Photo by: NASA/JPL

NASA/JPL

Is There Life on Venus? Something Smells Fishy…

Does the presence of a stinky gas mean there was once life on Venus?

September 14, 2020

Phosphine is one of the grossest chemicals out there. Not because of what it’s made of–one atoms of phosphorus and three atoms of hydrogen–but because it’s really, really stinky. It’s commonly associated with decaying organic matter, if you need a mental picture. It occurs naturally through a variety of processes, most notably as a byproduct of non-oxygen-using life. But since oxygen-using life is quite common on our planet, thankfully this stinky chemical is relatively rare.

Who Stank?

Phosphine or phosphane is the compound with the chemical formula PH3. It is a colorless, flammable, toxic gas and pnictogen hydride. 3d illustration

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Phosphine or phosphane is the compound with the chemical formula PH3. It is a colorless, flammable, toxic gas and pnictogen hydride.

Photo by: ollaweila

ollaweila

Phosphine or phosphane is the compound with the chemical formula PH3. It is a colorless, flammable, toxic gas and pnictogen hydride.

Recently some astronomers have been raising a big stink (pun very much intended) about Earth’s sister planet, Venus. For those of you new to Venus: don’t go. It’s a nightmarish hellhole of a planet, choking on so much poisonous carbon dioxide that its surface pressure is over 90 times that of sea level. The temperatures at the surface are hot enough to melt lead. It rains sulfuric acid.

It’s nasty. And it just might–might – be a home for life.


A certain subgroup of astronomers known as astrobiologists (and yes, that’s a thing) are hunting for signs of life outside the Earth. One of the most promising ways is to look for (and this is a pretty awesome jargon word) biosignatures. These are signs of life in the form of chemicals that don’t normally come from chemical (i.e., boring unless you’re a chemist) processes.

An example of this is oxygen. The vast majority of the oxygen in our atmosphere comes as a byproduct of photosynthesis (in other words: life). If we were to find a lot of oxygen in another planet’s atmosphere, it just might be teeming with little critters.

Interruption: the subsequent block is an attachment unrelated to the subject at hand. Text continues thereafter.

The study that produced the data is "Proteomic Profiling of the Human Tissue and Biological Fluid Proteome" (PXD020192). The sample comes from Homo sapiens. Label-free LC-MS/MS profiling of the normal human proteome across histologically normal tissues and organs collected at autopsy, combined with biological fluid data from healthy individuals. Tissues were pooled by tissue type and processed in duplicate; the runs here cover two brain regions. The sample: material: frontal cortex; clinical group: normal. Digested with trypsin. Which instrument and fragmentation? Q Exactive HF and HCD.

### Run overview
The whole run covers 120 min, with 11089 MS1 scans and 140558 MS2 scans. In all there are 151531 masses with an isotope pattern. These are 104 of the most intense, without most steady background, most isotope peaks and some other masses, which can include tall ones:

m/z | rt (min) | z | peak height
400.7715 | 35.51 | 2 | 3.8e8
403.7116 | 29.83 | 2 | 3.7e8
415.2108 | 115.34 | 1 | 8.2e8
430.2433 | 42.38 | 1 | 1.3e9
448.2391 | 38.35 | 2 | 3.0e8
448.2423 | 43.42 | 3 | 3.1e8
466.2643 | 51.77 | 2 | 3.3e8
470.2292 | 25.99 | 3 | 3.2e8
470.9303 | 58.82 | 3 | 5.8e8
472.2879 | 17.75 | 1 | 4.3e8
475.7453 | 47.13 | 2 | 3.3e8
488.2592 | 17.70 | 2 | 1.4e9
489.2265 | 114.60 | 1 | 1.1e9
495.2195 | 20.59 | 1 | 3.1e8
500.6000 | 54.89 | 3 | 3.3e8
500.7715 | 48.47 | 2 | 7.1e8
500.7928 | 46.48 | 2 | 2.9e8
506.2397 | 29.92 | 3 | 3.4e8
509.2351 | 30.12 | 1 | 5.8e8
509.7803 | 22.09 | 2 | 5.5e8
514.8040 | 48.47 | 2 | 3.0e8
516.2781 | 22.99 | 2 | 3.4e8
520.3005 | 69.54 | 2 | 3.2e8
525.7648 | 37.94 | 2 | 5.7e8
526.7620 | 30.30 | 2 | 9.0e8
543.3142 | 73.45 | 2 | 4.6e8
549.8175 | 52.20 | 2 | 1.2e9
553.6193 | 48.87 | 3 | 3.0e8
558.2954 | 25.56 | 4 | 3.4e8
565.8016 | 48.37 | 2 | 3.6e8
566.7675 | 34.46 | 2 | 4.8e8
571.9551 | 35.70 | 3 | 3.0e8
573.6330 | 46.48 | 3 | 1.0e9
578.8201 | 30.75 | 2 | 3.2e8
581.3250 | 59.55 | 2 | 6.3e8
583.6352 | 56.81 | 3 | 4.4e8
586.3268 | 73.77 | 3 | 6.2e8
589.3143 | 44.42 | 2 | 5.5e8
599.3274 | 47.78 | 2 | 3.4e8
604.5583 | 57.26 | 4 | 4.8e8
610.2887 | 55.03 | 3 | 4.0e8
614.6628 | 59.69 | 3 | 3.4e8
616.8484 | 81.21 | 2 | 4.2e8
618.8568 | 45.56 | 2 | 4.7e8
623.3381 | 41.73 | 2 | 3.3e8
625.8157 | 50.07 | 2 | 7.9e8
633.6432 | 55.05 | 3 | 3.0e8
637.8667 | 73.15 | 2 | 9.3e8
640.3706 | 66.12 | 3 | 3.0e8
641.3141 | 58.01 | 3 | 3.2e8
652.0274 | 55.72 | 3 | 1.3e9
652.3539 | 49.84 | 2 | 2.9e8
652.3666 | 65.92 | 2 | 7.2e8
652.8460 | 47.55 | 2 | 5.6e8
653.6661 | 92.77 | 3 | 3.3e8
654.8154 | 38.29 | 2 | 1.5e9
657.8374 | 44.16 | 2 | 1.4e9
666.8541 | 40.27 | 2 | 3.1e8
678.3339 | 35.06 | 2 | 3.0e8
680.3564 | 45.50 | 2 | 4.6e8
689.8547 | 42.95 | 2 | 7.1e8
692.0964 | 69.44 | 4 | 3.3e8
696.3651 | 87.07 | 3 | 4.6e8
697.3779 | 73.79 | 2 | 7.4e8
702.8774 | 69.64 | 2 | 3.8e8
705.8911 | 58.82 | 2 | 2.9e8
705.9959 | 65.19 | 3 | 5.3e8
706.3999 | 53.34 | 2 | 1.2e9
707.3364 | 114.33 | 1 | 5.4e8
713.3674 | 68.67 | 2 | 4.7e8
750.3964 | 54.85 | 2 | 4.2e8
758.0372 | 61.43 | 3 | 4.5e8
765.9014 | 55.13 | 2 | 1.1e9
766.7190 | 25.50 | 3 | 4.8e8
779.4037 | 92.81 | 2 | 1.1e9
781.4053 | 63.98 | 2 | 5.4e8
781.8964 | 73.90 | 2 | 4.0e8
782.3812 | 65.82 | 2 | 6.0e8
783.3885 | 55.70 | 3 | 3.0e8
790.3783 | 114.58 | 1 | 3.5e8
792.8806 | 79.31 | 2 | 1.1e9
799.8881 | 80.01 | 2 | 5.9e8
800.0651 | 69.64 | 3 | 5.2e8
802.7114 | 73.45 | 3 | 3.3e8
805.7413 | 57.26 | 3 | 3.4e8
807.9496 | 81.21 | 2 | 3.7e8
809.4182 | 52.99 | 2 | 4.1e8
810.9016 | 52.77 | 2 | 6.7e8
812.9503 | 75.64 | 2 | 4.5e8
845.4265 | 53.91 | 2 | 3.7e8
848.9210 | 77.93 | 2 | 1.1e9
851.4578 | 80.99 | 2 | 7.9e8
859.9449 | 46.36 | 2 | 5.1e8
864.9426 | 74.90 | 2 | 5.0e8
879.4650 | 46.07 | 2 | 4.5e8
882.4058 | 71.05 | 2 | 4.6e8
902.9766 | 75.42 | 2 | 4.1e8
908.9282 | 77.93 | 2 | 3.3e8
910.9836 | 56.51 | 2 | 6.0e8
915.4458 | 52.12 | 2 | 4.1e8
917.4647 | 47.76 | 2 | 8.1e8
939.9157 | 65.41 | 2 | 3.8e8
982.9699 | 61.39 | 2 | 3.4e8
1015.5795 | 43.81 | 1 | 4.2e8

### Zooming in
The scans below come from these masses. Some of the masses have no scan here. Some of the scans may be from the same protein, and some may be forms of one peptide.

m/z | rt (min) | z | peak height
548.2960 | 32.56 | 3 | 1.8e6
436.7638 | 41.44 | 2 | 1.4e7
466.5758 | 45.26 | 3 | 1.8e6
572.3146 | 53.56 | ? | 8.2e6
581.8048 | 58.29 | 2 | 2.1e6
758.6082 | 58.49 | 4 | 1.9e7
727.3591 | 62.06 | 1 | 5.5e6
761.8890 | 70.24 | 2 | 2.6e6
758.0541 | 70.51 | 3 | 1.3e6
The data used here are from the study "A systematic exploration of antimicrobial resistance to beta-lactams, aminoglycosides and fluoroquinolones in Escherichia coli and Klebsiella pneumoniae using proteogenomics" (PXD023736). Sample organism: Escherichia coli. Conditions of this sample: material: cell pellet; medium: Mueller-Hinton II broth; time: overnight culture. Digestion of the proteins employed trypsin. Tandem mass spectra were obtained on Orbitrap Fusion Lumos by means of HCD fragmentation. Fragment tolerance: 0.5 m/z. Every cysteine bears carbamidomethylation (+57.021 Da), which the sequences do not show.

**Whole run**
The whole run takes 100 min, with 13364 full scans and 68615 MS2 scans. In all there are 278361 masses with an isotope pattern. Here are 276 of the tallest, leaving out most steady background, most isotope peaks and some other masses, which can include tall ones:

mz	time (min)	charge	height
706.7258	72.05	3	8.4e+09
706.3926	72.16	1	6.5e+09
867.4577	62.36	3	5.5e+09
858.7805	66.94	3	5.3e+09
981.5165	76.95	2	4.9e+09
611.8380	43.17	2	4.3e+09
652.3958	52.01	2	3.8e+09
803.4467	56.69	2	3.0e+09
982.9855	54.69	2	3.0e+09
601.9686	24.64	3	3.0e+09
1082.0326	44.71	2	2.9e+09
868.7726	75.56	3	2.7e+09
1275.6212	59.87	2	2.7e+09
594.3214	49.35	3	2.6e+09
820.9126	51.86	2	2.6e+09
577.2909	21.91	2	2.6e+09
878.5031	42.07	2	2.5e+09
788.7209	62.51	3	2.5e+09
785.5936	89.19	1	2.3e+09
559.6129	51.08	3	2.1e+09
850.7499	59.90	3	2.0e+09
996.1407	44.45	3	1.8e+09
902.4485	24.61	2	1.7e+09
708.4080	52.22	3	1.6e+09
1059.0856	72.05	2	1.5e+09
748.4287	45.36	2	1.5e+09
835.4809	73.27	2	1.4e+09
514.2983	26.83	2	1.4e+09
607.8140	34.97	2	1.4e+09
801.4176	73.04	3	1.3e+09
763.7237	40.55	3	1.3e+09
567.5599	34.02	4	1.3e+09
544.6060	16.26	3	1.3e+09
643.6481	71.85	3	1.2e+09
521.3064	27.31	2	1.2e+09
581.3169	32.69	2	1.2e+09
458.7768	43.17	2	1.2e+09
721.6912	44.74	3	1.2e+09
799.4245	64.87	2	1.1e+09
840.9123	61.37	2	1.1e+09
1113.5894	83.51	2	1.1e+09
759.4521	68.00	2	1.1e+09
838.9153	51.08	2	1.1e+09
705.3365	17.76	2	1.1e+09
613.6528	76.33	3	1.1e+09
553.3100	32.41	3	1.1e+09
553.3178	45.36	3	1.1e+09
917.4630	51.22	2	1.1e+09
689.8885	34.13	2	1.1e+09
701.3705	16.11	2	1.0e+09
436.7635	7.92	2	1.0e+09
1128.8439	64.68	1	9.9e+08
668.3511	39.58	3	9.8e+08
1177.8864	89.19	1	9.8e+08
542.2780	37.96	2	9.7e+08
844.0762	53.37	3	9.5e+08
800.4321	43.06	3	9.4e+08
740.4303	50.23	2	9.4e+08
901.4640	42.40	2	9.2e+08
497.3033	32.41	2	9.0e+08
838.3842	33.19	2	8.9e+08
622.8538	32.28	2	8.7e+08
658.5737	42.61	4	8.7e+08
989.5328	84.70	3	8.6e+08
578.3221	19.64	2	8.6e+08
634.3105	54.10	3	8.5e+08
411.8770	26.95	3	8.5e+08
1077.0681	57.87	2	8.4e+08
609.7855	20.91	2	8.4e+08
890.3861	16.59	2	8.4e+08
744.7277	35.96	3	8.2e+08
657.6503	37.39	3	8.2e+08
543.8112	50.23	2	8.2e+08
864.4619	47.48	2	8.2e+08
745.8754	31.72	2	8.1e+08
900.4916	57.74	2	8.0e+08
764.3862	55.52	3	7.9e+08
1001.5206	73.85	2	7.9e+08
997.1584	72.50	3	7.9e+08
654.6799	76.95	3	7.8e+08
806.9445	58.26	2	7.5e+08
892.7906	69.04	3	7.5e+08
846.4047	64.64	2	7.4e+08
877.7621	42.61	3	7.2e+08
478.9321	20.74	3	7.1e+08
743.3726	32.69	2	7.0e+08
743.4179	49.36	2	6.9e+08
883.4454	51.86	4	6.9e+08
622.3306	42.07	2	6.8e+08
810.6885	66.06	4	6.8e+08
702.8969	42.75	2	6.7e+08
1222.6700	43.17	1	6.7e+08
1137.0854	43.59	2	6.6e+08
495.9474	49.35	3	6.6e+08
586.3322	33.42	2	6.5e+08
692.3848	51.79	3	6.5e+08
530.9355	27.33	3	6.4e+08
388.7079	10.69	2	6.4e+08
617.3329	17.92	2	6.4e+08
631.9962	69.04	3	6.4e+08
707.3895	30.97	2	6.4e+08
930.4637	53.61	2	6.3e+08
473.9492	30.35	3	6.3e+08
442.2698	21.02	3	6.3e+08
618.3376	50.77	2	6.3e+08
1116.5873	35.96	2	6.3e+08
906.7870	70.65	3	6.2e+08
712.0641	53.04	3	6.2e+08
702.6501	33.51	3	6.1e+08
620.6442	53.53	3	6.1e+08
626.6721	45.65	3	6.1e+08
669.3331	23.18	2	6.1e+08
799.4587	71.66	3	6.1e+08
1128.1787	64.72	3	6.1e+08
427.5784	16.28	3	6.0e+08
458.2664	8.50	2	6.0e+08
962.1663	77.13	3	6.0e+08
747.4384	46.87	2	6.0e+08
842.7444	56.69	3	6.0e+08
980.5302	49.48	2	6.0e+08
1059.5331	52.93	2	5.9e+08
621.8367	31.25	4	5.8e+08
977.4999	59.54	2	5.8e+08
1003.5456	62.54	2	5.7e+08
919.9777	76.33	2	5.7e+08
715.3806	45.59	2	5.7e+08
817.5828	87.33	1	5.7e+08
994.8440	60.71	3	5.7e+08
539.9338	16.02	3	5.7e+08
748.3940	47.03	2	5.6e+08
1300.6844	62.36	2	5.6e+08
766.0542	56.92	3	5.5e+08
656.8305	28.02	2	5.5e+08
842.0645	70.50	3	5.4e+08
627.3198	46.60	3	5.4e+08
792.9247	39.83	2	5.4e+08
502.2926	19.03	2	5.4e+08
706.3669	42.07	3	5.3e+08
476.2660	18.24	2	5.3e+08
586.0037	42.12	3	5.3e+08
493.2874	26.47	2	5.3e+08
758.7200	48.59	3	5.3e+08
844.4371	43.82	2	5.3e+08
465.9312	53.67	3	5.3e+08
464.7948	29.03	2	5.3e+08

Another potential biosignature is stinky molecule phosphine. Sure, it’s possible to create phosphine naturally, but it takes a lot of energy, and is very unstable–the UV radiation from the sun does a really good job at breaking it apart.

I’ll cut to the chase: a group of astronomers recently announced the presence of a load of phosphine in the atmosphere of Venus. A potential sign of life in basically the last place you would expect to find it.

Now we also see a lot of phosphine in the atmospheres of Jupiter and Saturn, and we really don’t think it comes from life on those giant planets–more likely it originates in some super-intense chemical process deep in their interiors.

But Venus?

Venus, computer artwork.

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Venus, computer artwork.

Photo by: SCIEPRO

SCIEPRO

The astronomers argue that they’ve thought of every possible way to make lots of phosphine in Venus without involving life, and keep coming up short.

Where could life exist in that hellscape? Well, a few dozen miles up in the atmosphere is pretty clement: room temperatures and standard air pressures. The air is still full of noxious carbon dioxide and sulfuric acid, but hey life has found footholds in stranger places.

But still, as with all stories of this nature, I urge caution and skepticism. Venus is a strange, strange environment that we barely even pretend to understand. Lots of crazy chemistry could be going on. There have been hints of life on Mars for decades that have been undermined by further study, and the same is likely true for Venus. By the time the news excitement dies down, there is likely to be a dozen hypothetical processes proposed that could explain the strange presence of phosphine on Venus.

Which is exciting if you’re into cool, weird chemistry, but not so exciting if you’re into life.

Paul M. Sutter

Paul M. Sutter is an astrophysicist at Stony Brook University and the Flatiron Institute, host of Ask a Spaceman and Space Radio, and author of How to Die in Space.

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